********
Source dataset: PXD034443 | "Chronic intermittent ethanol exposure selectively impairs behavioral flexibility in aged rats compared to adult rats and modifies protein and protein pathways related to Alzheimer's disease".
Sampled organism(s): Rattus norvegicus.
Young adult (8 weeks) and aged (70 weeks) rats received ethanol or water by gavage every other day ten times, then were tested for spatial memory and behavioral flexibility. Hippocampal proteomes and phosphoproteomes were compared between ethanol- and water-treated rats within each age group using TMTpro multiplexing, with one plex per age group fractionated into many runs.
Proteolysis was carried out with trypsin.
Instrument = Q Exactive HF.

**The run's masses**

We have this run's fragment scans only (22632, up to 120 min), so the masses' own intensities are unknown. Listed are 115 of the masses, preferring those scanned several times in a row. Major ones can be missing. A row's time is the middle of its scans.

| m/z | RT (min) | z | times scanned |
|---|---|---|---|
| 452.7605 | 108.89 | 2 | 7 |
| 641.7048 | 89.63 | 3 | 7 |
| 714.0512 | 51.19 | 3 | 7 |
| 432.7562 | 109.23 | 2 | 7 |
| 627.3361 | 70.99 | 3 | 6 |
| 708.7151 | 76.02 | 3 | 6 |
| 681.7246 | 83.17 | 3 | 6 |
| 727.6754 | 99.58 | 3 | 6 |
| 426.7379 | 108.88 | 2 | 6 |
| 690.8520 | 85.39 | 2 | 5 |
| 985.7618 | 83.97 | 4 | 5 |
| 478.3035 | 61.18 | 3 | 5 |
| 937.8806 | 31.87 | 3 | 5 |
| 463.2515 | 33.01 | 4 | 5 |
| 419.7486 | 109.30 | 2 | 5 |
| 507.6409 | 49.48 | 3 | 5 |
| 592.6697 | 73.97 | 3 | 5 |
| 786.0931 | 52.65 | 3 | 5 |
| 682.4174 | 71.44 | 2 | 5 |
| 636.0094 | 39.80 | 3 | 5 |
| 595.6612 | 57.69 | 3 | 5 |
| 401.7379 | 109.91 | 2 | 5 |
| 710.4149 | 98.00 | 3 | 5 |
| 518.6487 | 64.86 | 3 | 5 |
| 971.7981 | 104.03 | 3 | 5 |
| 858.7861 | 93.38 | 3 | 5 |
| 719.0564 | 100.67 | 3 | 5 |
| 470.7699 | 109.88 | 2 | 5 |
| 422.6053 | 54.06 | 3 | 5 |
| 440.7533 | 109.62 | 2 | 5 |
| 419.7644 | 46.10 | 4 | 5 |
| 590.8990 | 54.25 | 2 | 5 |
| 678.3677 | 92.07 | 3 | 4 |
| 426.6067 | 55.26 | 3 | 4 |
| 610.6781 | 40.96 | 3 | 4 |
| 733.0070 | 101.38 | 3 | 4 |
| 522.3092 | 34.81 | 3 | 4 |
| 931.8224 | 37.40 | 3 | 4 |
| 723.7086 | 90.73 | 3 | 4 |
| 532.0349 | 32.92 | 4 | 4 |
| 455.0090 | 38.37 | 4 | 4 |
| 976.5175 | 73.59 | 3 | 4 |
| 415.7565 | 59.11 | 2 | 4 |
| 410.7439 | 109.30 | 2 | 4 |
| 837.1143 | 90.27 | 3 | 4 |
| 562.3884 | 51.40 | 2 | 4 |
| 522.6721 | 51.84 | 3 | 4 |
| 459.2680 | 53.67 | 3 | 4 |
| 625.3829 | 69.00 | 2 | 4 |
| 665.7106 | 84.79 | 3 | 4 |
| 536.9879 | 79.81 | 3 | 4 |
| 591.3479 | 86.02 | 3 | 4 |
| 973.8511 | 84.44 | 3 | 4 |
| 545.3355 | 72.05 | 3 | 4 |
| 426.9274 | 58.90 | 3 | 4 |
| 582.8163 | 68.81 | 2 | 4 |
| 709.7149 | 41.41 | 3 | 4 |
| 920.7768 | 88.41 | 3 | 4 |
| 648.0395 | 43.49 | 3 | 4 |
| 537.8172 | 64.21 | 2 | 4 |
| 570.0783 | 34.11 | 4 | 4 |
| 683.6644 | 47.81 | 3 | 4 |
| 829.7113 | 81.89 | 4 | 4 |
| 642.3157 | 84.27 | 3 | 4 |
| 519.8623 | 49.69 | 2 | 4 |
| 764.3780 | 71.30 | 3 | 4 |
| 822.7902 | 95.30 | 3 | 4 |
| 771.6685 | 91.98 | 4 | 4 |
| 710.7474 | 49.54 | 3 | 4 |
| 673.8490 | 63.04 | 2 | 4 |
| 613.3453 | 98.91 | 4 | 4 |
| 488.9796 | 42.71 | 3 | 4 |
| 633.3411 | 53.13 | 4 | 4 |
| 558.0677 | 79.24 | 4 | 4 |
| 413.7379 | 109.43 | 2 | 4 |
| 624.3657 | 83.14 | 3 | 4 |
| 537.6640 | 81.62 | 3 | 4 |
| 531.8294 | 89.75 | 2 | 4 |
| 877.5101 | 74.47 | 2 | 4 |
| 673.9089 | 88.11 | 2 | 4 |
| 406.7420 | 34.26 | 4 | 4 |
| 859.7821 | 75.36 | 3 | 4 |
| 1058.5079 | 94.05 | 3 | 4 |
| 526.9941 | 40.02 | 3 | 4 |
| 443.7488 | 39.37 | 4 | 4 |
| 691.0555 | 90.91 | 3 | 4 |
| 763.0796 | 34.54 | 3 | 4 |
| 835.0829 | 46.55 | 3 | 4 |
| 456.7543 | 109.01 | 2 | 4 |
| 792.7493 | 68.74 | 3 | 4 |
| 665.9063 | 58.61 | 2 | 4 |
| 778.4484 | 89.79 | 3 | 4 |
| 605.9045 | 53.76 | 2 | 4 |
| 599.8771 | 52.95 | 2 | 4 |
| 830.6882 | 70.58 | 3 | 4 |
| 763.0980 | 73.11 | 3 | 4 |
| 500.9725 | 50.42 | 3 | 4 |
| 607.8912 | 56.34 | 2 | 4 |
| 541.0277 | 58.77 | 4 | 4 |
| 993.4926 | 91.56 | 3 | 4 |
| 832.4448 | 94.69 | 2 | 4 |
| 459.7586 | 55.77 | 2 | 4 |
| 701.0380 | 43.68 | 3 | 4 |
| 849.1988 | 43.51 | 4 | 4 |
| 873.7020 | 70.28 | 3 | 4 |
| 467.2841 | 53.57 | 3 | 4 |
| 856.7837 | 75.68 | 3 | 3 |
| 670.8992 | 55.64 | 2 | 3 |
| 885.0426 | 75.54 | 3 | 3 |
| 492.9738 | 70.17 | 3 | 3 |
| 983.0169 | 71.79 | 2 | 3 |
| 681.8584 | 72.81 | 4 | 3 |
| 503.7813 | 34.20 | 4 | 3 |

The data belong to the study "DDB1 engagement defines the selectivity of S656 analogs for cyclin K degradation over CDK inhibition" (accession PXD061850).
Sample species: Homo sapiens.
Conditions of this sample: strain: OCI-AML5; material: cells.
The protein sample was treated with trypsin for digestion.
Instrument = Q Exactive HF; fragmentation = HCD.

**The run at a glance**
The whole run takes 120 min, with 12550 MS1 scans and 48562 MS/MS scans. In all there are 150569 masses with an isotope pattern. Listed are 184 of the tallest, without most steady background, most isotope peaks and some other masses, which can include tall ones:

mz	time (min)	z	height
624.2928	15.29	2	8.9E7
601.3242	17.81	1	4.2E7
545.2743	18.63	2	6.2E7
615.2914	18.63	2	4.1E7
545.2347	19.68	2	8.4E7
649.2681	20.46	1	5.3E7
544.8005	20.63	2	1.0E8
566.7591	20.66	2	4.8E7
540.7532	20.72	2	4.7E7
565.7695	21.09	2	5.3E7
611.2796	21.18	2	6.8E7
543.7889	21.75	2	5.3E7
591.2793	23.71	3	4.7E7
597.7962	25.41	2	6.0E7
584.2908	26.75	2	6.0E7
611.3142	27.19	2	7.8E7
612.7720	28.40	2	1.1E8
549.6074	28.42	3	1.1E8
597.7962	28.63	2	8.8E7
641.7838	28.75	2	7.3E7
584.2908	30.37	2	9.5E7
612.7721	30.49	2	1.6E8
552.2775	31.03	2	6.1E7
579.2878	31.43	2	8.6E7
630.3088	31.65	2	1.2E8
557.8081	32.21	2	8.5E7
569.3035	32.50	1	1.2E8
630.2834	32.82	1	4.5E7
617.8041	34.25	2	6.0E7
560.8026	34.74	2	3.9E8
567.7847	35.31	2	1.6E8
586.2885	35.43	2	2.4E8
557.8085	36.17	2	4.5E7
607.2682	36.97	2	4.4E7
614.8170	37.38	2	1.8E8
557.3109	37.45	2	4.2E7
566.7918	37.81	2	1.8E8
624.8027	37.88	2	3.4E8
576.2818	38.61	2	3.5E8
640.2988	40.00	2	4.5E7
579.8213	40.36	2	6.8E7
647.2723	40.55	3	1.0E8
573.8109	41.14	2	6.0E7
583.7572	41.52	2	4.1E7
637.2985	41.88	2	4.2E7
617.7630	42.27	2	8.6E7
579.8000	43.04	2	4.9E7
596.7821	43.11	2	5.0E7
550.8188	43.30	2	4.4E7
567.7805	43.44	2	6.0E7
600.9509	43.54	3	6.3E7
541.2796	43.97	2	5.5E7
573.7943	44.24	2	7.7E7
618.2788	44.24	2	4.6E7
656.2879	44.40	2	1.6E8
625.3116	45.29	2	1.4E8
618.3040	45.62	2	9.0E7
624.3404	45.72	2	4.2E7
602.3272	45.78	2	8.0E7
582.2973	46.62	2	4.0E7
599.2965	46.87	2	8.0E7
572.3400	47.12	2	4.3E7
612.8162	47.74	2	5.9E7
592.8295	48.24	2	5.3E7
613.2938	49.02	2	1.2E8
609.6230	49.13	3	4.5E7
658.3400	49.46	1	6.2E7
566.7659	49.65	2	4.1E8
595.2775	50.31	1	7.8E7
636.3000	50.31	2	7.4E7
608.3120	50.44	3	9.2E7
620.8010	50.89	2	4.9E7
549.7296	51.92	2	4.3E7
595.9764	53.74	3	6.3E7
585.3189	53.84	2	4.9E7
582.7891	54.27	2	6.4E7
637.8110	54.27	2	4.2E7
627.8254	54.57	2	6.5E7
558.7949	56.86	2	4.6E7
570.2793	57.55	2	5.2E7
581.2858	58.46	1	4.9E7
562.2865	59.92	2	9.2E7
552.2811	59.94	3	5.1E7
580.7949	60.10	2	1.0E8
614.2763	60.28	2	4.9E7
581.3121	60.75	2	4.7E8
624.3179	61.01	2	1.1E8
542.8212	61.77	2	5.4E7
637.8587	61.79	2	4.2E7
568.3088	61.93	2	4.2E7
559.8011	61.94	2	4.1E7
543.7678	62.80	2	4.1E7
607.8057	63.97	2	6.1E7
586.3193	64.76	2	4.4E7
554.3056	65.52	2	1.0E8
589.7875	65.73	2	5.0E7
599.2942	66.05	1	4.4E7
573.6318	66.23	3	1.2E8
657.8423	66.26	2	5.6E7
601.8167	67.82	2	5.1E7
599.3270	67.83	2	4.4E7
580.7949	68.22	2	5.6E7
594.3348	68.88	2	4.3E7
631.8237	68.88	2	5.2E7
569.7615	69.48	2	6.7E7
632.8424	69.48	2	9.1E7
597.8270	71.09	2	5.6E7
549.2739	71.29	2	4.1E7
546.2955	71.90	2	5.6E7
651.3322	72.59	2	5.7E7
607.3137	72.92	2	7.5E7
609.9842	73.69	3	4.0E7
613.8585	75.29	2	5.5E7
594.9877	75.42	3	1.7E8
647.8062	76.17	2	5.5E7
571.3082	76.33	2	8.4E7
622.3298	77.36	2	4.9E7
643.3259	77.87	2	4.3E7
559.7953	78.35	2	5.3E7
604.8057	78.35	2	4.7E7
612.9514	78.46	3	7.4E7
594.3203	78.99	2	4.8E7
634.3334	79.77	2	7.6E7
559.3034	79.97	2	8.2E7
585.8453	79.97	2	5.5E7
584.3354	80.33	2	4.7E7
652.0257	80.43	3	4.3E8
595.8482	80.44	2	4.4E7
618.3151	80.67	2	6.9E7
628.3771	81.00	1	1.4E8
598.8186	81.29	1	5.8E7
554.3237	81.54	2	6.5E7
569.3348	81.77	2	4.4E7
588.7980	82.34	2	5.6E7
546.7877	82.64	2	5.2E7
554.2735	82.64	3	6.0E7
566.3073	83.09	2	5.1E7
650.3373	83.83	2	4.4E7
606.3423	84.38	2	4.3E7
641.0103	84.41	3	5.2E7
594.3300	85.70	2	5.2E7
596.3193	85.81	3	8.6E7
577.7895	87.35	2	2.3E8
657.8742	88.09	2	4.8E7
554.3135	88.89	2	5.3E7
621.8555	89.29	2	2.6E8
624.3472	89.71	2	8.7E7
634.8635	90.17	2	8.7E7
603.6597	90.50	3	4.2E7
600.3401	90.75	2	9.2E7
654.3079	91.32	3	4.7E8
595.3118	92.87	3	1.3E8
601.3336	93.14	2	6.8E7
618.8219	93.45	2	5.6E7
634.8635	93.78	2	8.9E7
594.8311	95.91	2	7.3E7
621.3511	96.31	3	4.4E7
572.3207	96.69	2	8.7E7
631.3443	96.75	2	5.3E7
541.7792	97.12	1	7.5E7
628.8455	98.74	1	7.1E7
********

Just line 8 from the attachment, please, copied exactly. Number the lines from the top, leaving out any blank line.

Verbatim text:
| m/z | RT (min) | z | times scanned |